Pearson, P. N. 1992. Walking traces of the giant myriapod Arthropleura from the Strathclyde Group (Lower Carboniferous) of Fife. Scottish Journal of Geology 28(2), 127133.CrossRefGoogle Scholar
Pocock, R. I. 1887. On the classification of the Diplopoda. Annals and Magazine of Natural History Ser. 5 20, 283295.CrossRefGoogle Scholar
RolfeW. I. & Ingham, J. K. W. I. & Ingham, J. K. 1967. Limb structure, affinity and diet of the Carboniferous ‘centipede' Arthropleura. Scottish Journal of Geology 3(1), 118124.CrossRefGoogle Scholar
Ross, A. J. 2018. Fossil Insects, Arthropods and Amber: Preface. Earth and Environmental Science Transactions of the Royal Society of Edinburgh 107 (for 2016), 7378.CrossRefGoogle Scholar
Scudder, S. H. 1869. On the fossil myriapods of the Coal formations of Nova Scotia and England. Quarterly Journal of the Geological Society of London 25, 441.CrossRefGoogle Scholar
Scudder, S. H. 1873. On the Carboniferous myriapods preserved in the sigillarian stumps of Nova Scotia. Memoirs of the Boston Society of Natural History 2(2), 231239.Google Scholar
Scudder, S. H. 1882. Archipolypoda, a subordinal type of spined myriapods from the Carboniferous Formation. Memoirs of the Boston Society of Natural History 3(5), 143182.Google Scholar
Shear, W. A. 1994. Myriapodous arthropods from the Viséan of East Kirkton, West Lothian, Scotland. Transactions of the Royal Society of Edinburgh: Earth Sciences 84 (for 1993), 309316.CrossRefGoogle Scholar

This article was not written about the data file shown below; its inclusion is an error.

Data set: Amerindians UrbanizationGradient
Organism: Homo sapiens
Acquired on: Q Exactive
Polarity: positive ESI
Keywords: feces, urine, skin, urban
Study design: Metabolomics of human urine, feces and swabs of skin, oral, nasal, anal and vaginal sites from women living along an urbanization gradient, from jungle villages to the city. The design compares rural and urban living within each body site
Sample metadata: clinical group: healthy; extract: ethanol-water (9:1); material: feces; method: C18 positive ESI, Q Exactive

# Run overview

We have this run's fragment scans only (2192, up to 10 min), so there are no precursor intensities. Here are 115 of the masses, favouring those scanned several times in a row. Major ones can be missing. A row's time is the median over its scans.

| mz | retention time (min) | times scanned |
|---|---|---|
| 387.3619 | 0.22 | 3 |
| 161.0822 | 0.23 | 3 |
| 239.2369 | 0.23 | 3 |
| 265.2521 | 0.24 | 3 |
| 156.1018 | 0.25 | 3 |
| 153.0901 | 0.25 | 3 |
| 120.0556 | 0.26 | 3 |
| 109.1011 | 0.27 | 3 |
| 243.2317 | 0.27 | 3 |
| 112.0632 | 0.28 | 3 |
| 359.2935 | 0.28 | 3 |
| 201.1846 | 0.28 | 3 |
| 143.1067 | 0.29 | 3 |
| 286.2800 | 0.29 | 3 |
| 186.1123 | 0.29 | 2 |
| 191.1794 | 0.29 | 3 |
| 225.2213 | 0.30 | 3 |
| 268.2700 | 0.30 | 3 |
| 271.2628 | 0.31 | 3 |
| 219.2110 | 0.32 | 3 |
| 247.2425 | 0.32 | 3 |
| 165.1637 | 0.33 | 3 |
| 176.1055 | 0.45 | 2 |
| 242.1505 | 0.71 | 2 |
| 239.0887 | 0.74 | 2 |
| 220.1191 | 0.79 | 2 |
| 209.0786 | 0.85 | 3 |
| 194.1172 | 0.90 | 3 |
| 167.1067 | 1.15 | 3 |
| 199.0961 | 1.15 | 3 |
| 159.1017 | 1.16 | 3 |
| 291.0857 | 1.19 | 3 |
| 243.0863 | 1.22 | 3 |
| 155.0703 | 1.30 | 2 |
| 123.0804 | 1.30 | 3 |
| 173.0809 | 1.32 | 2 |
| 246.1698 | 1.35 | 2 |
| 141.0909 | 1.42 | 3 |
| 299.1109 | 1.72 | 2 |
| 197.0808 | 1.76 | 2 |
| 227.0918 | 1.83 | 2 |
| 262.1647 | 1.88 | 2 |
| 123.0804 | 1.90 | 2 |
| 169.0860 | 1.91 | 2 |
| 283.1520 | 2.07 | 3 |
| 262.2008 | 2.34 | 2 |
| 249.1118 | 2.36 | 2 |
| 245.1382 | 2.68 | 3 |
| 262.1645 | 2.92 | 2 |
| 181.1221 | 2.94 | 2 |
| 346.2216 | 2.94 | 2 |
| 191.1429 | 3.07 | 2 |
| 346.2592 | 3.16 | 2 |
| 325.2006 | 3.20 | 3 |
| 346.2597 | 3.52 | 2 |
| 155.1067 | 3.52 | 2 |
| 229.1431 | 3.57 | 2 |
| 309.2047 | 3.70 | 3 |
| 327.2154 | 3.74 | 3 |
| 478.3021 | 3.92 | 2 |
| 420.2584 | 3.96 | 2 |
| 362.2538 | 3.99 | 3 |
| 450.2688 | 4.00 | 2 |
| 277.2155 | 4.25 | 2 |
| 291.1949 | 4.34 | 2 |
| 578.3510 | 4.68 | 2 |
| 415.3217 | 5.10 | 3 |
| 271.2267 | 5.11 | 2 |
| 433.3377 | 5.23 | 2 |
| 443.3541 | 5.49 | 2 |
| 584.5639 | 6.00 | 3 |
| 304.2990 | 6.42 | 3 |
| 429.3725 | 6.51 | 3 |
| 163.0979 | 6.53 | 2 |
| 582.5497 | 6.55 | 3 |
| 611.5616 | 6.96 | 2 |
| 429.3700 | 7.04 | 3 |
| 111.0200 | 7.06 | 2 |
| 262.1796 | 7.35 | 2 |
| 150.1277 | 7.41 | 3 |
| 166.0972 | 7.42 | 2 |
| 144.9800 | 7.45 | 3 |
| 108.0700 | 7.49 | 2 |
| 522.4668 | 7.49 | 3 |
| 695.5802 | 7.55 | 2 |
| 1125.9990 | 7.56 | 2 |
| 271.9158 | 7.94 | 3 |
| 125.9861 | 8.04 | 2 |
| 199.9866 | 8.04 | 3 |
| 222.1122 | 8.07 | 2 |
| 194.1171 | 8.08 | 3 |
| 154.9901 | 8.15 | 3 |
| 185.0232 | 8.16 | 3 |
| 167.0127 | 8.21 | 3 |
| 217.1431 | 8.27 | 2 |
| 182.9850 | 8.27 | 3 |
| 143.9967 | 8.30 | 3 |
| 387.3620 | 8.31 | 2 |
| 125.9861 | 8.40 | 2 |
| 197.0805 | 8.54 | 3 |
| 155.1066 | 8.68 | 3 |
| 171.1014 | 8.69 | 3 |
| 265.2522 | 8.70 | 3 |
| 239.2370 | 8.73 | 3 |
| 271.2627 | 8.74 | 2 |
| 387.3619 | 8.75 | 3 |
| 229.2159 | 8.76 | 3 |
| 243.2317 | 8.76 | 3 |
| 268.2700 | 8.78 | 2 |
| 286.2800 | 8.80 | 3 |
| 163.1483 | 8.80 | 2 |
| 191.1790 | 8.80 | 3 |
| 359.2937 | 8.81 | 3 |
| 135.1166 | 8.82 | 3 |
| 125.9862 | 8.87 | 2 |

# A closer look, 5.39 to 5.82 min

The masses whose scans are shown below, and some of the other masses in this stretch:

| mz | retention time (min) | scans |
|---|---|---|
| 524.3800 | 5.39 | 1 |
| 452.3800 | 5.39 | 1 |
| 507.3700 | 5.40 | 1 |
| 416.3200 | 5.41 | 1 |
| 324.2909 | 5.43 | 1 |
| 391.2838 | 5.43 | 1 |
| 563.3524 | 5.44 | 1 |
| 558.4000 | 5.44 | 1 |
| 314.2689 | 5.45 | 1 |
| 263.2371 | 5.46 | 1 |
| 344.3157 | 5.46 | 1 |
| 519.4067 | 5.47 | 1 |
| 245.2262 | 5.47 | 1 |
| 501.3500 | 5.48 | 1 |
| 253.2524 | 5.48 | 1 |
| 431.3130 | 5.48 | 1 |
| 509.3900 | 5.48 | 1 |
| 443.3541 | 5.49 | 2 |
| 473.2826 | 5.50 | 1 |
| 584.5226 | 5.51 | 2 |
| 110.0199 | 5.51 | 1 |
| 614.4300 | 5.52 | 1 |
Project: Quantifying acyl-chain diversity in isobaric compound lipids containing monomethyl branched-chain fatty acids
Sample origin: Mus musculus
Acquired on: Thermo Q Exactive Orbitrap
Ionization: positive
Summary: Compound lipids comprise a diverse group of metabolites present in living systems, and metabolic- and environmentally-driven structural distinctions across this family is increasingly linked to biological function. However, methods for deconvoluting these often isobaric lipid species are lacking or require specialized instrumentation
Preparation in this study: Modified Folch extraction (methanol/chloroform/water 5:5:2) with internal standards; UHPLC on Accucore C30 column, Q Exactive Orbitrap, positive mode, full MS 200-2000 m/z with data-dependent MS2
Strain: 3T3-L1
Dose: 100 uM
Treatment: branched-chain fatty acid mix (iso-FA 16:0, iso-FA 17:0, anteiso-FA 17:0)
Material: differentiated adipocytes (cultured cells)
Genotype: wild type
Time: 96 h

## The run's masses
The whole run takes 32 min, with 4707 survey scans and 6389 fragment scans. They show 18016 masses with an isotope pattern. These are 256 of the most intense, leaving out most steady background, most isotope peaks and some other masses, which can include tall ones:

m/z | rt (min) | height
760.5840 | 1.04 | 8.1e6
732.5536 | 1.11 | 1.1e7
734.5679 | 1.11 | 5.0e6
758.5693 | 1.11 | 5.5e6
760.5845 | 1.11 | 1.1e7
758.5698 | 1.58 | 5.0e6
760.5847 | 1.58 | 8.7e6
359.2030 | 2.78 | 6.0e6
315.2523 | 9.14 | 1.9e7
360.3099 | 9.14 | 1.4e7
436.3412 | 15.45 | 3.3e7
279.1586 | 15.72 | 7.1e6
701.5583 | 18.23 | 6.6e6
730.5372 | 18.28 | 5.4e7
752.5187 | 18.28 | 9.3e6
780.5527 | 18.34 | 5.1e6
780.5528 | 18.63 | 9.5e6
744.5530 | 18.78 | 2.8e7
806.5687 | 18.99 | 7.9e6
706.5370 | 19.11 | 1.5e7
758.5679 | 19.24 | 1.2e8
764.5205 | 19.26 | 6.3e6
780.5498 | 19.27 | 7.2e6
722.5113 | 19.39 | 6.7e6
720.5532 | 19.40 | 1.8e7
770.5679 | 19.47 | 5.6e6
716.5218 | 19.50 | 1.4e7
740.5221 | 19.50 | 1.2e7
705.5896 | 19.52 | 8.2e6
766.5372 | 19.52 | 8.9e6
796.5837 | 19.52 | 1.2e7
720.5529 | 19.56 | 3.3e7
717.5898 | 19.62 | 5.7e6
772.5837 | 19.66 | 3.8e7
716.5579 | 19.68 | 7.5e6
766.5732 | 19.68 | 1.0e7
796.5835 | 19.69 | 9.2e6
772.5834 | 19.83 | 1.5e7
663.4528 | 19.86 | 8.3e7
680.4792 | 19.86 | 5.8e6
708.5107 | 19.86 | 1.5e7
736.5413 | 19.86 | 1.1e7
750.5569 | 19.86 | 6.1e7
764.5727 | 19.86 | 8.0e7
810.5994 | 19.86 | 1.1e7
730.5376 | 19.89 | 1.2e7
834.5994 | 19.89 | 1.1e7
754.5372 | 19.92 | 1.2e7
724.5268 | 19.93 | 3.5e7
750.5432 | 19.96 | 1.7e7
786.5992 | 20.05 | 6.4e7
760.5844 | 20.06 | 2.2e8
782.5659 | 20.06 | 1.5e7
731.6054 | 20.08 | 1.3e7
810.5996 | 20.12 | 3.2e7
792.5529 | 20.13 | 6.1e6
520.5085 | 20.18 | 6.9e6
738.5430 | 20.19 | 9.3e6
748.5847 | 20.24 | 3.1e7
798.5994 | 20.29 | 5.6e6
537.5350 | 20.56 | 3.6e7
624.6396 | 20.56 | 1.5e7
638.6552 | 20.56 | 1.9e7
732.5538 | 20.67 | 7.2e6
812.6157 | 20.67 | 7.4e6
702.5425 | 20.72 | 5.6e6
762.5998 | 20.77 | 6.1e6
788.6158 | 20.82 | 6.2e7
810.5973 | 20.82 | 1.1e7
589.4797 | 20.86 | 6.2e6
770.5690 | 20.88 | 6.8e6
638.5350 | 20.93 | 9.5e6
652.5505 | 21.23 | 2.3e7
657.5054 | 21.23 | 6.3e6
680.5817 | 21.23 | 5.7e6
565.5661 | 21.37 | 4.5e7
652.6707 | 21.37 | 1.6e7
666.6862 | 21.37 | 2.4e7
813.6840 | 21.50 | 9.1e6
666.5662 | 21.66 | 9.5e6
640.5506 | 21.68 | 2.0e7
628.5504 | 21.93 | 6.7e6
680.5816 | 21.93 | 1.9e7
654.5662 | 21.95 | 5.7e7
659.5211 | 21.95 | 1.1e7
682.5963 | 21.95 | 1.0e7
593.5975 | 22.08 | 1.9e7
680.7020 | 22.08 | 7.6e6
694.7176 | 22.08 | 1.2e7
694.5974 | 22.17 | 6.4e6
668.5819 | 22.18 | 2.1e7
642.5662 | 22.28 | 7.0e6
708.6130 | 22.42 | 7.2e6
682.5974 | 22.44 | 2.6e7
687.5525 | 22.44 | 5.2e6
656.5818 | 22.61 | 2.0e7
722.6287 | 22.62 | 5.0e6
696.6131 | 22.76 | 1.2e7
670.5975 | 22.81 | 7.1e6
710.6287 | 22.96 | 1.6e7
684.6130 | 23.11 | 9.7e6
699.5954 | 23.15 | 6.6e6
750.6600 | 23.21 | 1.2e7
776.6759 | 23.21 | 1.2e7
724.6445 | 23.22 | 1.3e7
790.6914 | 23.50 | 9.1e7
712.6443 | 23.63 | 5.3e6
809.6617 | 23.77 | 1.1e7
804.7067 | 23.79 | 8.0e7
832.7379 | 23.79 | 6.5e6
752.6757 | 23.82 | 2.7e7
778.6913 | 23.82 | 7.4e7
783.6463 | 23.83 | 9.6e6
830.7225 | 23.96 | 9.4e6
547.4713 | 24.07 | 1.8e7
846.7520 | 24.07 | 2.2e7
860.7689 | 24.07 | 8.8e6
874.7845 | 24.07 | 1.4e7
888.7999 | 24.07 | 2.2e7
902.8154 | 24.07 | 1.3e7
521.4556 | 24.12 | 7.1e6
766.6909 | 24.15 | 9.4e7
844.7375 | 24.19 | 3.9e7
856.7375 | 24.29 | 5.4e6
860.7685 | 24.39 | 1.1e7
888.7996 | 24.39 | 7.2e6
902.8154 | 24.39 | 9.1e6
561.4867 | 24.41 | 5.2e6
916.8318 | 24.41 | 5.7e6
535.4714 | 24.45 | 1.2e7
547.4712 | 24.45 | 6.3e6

Shear, W. A. 1998. The fossil record and evolution of the Myriapoda. In Fortey, R. A. & Thomas, R. H. (eds) Arthropod relationships. Systematics Association Special Volume 55, 211219. London: Chapman & Hall. xii+383 pp.Google Scholar
Shear, W. A. & Edgecombe, G. D. 2010. The geological record and phylogeny of the Myriapoda. Arthropod Structure & Development 39, 174190.CrossRefGoogle ScholarPubMed
Smithson, T. R., Wood, S. P., Marshall, J. E. A. & Clack, J. A. 2012. Earliest Carboniferous tetrapod and arthropod faunas from Scotland populate Romer's Gap. Proceedings of the National Academy of Science (USA) 109(12), 45324537.CrossRefGoogle ScholarPubMed
Suarez, S. E., Brookfield, M. E., Catlos, E. J. & Stöckli, D. F. 2017. The supposed oldest-recorded air-breathing land animal is early Devonian, not late Silurian in age. PloS One 12(6), e0179262.CrossRefGoogle Scholar
TrewinN. H., Gurr, P. R., Jones, R. B. & Gavin, P. N. H., Gurr, P. R., Jones, R. B. & Gavin, P. 2012. The biota, depositional environment and age of the Old Red Sandstone of the island of Kerrera, Scotland. Scottish Journal of Geology 48(2), 7790.CrossRefGoogle Scholar
Ward, P., Labandeira, C., Laurin, M. & Berner, R. A. 2006. Confirmation of Romer's Gap as a low oxygen interval constraining the timing of initial arthropod and vertebrate terrestrialization. Proceedings of the National Academy of Science (USA) 103(45), 1681816822.CrossRefGoogle ScholarPubMed
Wilson, H. M. 2005. Zosterogrammida, a new order of millipedes from the Middle Silurian of Scotland and the Upper Carboniferous of Euramerica. Palaeontology 48(5), 11011110.CrossRefGoogle Scholar
Wilson, H. M. 2006. Juliformian millipedes from the Lower Devonian of Euramerica: implications for the timing of millipede cladogenesis in the Paleozoic. Journal of Paleontology 80(4), 638649.CrossRefGoogle Scholar
Wilson, H. M., Daeschler, E. B. & Desbiens, S. 2005. New flat-backed archipolypodan millipedes from the Upper Devonian of North America. Journal of Paleontology 79(4), 738744.CrossRefGoogle Scholar